Clayton Warm air furnace

Clayton Warm air furnace

PostBy: blue83camaro On: Mon Jan 09, 2006 12:58 pm

Any one else using a Clayton warm air furnace by US stove? So far mine has worked flawlessly. I bought a draft inducer blower, but haven't installed it yet because no need. I know about how far the air feed needs to be open for a given temp outside. I use any where from 30 to 80 lbs of coal per day depending on temp. My house is 1500 sq feet with single pane windows and marginal insulation.
blue83camaro
 
Stove/Furnace Make: Us Stove
Stove/Furnace Model: 1600G

Clayton Furnace

PostBy: Mega_Me On: Wed Jan 11, 2006 6:29 pm

blue83camaro,

Hello, I'm new to this board. I have been using a US Stove/Clayton model #1600G for several months now. I am very happy with it and so far its kept my 2500+ sq.ft. around 72 degrees without much effort. Mine has the forced draft set-up which works really well. I set the thermostat at 72 and load it up and walk away!

Hopefully the moderators don't mind, but I was given this site address by some friends over at http://www.tractorbynet.com Check out thier discussion board and search by my user name (same as here) and you can see pics of my install.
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Re: Clayton Furnace

PostBy: bjs1779 On: Wed Jan 11, 2006 8:33 pm

Hi Mega, that is a nice looking setup there. What type of coal are you using there in ohio?


Dick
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PostBy: blue83camaro On: Wed Jan 11, 2006 10:16 pm

Mega, Nice install. How many lbs do you use on average? I use any where between 30 and 90lbs in 24 hrs. I bet you had as much fun as I did getting that thing in your basement. :wink: I'll have to check your link out.
blue83camaro
 
Stove/Furnace Make: Us Stove
Stove/Furnace Model: 1600G

PostBy: Mega_Me On: Fri Jan 13, 2006 9:21 pm

Sorry for the delay in the reply, I worked yesterday and everytime at sat down at the computer at the station we had a run.

Yeah, for whatever reason I did not put in a walk-in basement so with a case of beer and 3-4 guys from work and a good appliance dollie we got her down in the basement without tearing up Momma's oak floor in the foyer and kitchen upstairs. Good ole Bud was a big help! This spring I'm going to cut the basement wall and put a service door in. Carrying wood/coal down the steps is a good workout but I'm tired of it already.

As far as coal usage, I just started using it only at night. The rest of the time I like using wood. It been pretty mild here lately so I've been burning very sporadic. It's hard to tell what I've used so far?? Maybe 1/2 to 3/4 cord of oak and a couple of 5 gallon buckets of soft coal??? At any rate I got a credit on the Dec. gas bill!!!!!
Mega_Me
 

PostBy: blue83camaro On: Sat Jan 14, 2006 1:51 am

Mega_Me wrote:Sorry for the delay in the reply, I worked yesterday and everytime at sat down at the computer at the station we had a run.

Yeah, for whatever reason I did not put in a walk-in basement so with a case of beer and 3-4 guys from work and a good appliance dollie we got her down in the basement without tearing up Momma's oak floor in the foyer and kitchen upstairs. Good ole Bud was a big help! This spring I'm going to cut the basement wall and put a service door in. Carrying wood/coal down the steps is a good workout but I'm tired of it already.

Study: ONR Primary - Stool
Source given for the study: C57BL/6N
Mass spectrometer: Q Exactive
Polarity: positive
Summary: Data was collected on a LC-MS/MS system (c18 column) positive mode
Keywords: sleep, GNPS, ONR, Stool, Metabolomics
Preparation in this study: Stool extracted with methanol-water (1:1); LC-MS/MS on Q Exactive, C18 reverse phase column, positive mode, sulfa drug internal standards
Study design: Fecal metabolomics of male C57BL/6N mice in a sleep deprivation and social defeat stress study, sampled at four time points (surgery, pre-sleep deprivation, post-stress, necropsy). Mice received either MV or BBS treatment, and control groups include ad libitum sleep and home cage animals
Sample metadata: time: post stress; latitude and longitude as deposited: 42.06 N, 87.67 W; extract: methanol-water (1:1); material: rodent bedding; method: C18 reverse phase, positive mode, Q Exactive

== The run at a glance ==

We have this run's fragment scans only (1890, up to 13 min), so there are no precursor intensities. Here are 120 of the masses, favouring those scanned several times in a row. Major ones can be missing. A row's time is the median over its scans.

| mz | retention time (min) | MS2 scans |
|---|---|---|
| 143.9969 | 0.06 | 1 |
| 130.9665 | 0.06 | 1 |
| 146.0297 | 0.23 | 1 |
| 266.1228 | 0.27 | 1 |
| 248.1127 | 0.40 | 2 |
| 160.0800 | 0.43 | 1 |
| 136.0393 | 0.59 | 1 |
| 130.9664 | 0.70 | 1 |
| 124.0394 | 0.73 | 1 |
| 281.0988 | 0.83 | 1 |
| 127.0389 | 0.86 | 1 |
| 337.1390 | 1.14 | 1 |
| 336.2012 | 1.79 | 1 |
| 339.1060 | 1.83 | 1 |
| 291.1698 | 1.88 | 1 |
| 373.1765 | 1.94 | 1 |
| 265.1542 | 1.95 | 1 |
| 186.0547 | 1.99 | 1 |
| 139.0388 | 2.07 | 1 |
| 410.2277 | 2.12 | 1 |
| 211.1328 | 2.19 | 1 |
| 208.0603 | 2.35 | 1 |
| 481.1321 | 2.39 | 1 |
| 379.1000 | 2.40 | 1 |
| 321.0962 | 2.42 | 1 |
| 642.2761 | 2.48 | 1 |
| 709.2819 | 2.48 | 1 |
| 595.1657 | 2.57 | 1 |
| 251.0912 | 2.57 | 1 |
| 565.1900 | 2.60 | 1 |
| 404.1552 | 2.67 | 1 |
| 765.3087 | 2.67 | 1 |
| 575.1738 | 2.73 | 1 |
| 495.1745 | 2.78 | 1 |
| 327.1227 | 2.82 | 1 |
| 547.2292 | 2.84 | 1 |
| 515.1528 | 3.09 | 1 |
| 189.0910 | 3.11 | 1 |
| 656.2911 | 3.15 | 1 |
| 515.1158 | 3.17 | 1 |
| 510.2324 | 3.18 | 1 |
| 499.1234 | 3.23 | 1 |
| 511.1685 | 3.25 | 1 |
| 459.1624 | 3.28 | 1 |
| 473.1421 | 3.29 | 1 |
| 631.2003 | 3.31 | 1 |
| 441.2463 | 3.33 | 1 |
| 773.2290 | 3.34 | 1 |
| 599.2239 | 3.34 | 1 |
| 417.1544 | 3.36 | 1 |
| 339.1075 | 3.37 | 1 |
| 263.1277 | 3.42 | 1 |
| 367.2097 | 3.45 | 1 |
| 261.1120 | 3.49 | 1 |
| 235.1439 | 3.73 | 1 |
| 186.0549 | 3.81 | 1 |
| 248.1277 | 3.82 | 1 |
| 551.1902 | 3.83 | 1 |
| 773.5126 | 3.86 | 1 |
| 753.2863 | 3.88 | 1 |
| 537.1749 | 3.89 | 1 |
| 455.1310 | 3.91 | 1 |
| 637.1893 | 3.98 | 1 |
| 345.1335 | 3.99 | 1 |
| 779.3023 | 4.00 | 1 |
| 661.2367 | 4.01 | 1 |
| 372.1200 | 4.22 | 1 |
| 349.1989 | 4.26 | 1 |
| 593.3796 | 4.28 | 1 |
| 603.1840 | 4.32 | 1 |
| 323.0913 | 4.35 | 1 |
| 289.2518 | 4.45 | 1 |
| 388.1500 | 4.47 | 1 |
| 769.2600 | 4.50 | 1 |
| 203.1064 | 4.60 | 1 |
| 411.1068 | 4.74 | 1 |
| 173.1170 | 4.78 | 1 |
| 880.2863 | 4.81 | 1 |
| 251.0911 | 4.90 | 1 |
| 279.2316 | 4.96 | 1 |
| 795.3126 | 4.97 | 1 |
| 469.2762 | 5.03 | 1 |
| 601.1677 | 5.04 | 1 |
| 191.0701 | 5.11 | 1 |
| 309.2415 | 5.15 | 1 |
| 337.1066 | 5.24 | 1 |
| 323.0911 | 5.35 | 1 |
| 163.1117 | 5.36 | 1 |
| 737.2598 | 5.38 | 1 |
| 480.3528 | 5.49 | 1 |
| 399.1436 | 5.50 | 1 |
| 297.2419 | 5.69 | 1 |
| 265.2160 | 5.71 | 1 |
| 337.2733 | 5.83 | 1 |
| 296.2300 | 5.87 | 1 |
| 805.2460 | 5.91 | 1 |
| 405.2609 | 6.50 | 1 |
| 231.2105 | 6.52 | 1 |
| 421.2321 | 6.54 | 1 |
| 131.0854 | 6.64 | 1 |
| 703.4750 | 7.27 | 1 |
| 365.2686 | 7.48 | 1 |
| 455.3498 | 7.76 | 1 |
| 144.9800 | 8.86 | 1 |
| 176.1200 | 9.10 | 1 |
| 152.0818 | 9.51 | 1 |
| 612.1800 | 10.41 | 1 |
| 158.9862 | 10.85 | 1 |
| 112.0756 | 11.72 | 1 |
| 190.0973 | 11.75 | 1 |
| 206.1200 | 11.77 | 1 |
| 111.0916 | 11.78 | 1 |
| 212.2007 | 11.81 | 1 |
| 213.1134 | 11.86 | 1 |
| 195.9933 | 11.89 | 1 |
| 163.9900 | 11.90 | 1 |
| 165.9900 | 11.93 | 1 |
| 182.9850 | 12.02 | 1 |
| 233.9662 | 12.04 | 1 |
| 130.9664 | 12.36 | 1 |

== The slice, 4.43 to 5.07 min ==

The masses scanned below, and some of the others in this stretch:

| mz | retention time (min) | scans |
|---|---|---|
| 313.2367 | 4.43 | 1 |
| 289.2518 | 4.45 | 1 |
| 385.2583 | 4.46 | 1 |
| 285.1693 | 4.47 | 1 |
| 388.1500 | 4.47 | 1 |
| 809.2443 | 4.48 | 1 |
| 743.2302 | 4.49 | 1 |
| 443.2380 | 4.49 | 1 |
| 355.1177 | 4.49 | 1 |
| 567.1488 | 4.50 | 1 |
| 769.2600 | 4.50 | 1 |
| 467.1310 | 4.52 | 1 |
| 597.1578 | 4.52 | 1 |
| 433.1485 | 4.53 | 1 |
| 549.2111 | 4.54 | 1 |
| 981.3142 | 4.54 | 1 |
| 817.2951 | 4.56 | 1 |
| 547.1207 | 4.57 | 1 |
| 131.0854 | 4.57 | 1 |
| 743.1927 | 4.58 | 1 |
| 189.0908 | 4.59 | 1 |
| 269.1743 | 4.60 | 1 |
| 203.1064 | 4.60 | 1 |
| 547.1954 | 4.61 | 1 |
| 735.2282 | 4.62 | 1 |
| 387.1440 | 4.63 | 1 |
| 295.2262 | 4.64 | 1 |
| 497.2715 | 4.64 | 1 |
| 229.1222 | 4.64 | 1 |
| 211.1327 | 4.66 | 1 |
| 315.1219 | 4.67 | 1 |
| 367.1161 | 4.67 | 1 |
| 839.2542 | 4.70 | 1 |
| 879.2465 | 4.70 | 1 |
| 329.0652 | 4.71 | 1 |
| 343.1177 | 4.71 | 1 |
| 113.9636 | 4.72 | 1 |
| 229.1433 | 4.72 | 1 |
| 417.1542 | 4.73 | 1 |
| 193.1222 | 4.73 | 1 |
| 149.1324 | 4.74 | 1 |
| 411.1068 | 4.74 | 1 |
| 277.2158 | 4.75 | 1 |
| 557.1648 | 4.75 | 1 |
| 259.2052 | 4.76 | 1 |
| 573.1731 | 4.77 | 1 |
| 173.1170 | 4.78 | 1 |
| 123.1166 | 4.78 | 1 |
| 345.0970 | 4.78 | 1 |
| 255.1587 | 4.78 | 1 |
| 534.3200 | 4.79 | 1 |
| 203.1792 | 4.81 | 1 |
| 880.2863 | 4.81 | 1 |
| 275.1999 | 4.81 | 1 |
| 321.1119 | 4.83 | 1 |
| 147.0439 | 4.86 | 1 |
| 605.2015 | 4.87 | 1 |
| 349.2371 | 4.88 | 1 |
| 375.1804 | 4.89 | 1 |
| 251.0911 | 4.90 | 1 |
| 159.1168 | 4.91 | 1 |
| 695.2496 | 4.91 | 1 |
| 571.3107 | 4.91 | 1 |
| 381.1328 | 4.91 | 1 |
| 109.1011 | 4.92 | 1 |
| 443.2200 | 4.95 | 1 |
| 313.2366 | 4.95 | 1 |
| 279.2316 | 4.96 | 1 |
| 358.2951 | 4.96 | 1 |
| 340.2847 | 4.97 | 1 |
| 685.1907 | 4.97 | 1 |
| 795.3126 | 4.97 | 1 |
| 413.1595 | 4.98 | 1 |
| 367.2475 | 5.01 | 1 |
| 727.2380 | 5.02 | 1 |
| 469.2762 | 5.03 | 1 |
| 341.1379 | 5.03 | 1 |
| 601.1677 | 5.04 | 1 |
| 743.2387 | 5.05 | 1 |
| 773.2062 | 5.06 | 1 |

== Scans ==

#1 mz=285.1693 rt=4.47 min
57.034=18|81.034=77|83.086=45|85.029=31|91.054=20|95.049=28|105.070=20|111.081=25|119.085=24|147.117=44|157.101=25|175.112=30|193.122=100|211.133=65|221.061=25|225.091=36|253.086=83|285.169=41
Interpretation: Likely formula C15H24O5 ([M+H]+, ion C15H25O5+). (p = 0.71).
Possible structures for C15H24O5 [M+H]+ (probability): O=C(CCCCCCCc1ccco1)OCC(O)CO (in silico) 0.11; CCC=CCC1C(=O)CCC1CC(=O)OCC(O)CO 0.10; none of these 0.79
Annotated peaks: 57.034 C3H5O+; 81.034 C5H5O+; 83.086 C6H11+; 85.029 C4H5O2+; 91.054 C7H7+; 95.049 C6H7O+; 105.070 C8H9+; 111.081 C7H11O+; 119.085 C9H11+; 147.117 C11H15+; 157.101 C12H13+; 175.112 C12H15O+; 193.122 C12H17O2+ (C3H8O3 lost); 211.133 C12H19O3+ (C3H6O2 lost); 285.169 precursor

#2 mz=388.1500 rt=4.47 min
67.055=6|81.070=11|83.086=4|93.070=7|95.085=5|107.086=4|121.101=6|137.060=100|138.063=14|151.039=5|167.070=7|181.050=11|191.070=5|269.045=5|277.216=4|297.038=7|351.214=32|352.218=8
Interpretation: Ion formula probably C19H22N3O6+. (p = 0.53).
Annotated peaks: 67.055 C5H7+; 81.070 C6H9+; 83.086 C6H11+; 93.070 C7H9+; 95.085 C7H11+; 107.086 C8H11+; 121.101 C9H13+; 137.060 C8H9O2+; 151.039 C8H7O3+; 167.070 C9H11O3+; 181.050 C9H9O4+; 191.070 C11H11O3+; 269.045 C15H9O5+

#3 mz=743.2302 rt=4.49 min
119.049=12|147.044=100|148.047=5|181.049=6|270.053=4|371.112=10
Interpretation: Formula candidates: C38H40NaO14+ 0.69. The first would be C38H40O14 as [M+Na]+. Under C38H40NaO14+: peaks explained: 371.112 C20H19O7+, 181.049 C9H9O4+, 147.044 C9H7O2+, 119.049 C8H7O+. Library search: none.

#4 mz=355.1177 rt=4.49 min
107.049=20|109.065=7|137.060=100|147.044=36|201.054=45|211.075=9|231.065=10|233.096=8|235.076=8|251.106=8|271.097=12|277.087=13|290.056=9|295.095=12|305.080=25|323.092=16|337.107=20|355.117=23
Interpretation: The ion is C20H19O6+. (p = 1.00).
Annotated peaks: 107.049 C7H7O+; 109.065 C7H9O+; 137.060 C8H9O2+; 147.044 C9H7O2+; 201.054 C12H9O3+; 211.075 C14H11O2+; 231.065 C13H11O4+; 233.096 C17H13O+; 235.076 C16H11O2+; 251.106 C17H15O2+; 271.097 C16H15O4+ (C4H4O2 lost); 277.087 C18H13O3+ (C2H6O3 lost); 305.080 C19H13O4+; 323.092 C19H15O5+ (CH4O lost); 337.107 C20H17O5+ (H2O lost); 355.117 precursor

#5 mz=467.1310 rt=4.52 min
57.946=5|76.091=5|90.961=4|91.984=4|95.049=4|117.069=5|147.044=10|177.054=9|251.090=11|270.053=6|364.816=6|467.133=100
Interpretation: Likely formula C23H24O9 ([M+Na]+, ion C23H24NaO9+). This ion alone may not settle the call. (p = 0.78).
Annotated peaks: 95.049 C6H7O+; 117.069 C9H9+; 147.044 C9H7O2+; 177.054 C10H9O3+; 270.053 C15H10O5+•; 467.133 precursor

As far as coal usage, I just started using it only at night. The rest of the time I like using wood. It been pretty mild here lately so I've been burning very sporadic. It's hard to tell what I've used so far?? Maybe 1/2 to 3/4 cord of oak and a couple of 5 gallon buckets of soft coal??? At any rate I got a credit on the Dec. gas bill!!!!!


Mine was fun to get in the basement. My stairs have a landing half way down and then turn 180 degrees. I had two helpers so we were just slowing the fall, not carrying it down. I vowed it will never come out of the basement by my hand. I have burned anthracite and wood. I like the anthracite better because it burns longer and is easier to control than wood. I still burn wood some because it is free. I can't burn soft coal because my neighbors are only 20 feet from my house and I don't want to irritate them. How much does the soft coal cost? How bad does it smoke? My gas bill was $35 last month just for heating water. I used $120
of coal last month.
blue83camaro
 
Stove/Furnace Make: Us Stove
Stove/Furnace Model: 1600G

PostBy: Mega_Me On: Sat Jan 14, 2006 9:21 pm

blue,

I bought a little bit (coal) for the first time a couple of weeks ago. I did'nt get too much because I had never used it before. The place I go to charges $100/ton. I told the guy I just wanted a small load so I went up to the bin and loaded some in the truck by hand and weighed out with close to 200lbs. and they charged me $19.50. It smokes pretty good at first but then once its hot there is no smoke at all. I agree with you though, I feel like I can better control the heat when using coal.

Do you have the hot-water coil installed by any chance? If so how does it tie into the domestic water system. I thought about buying and using it for suppling hot water for a water to air exchanger in the attached garage.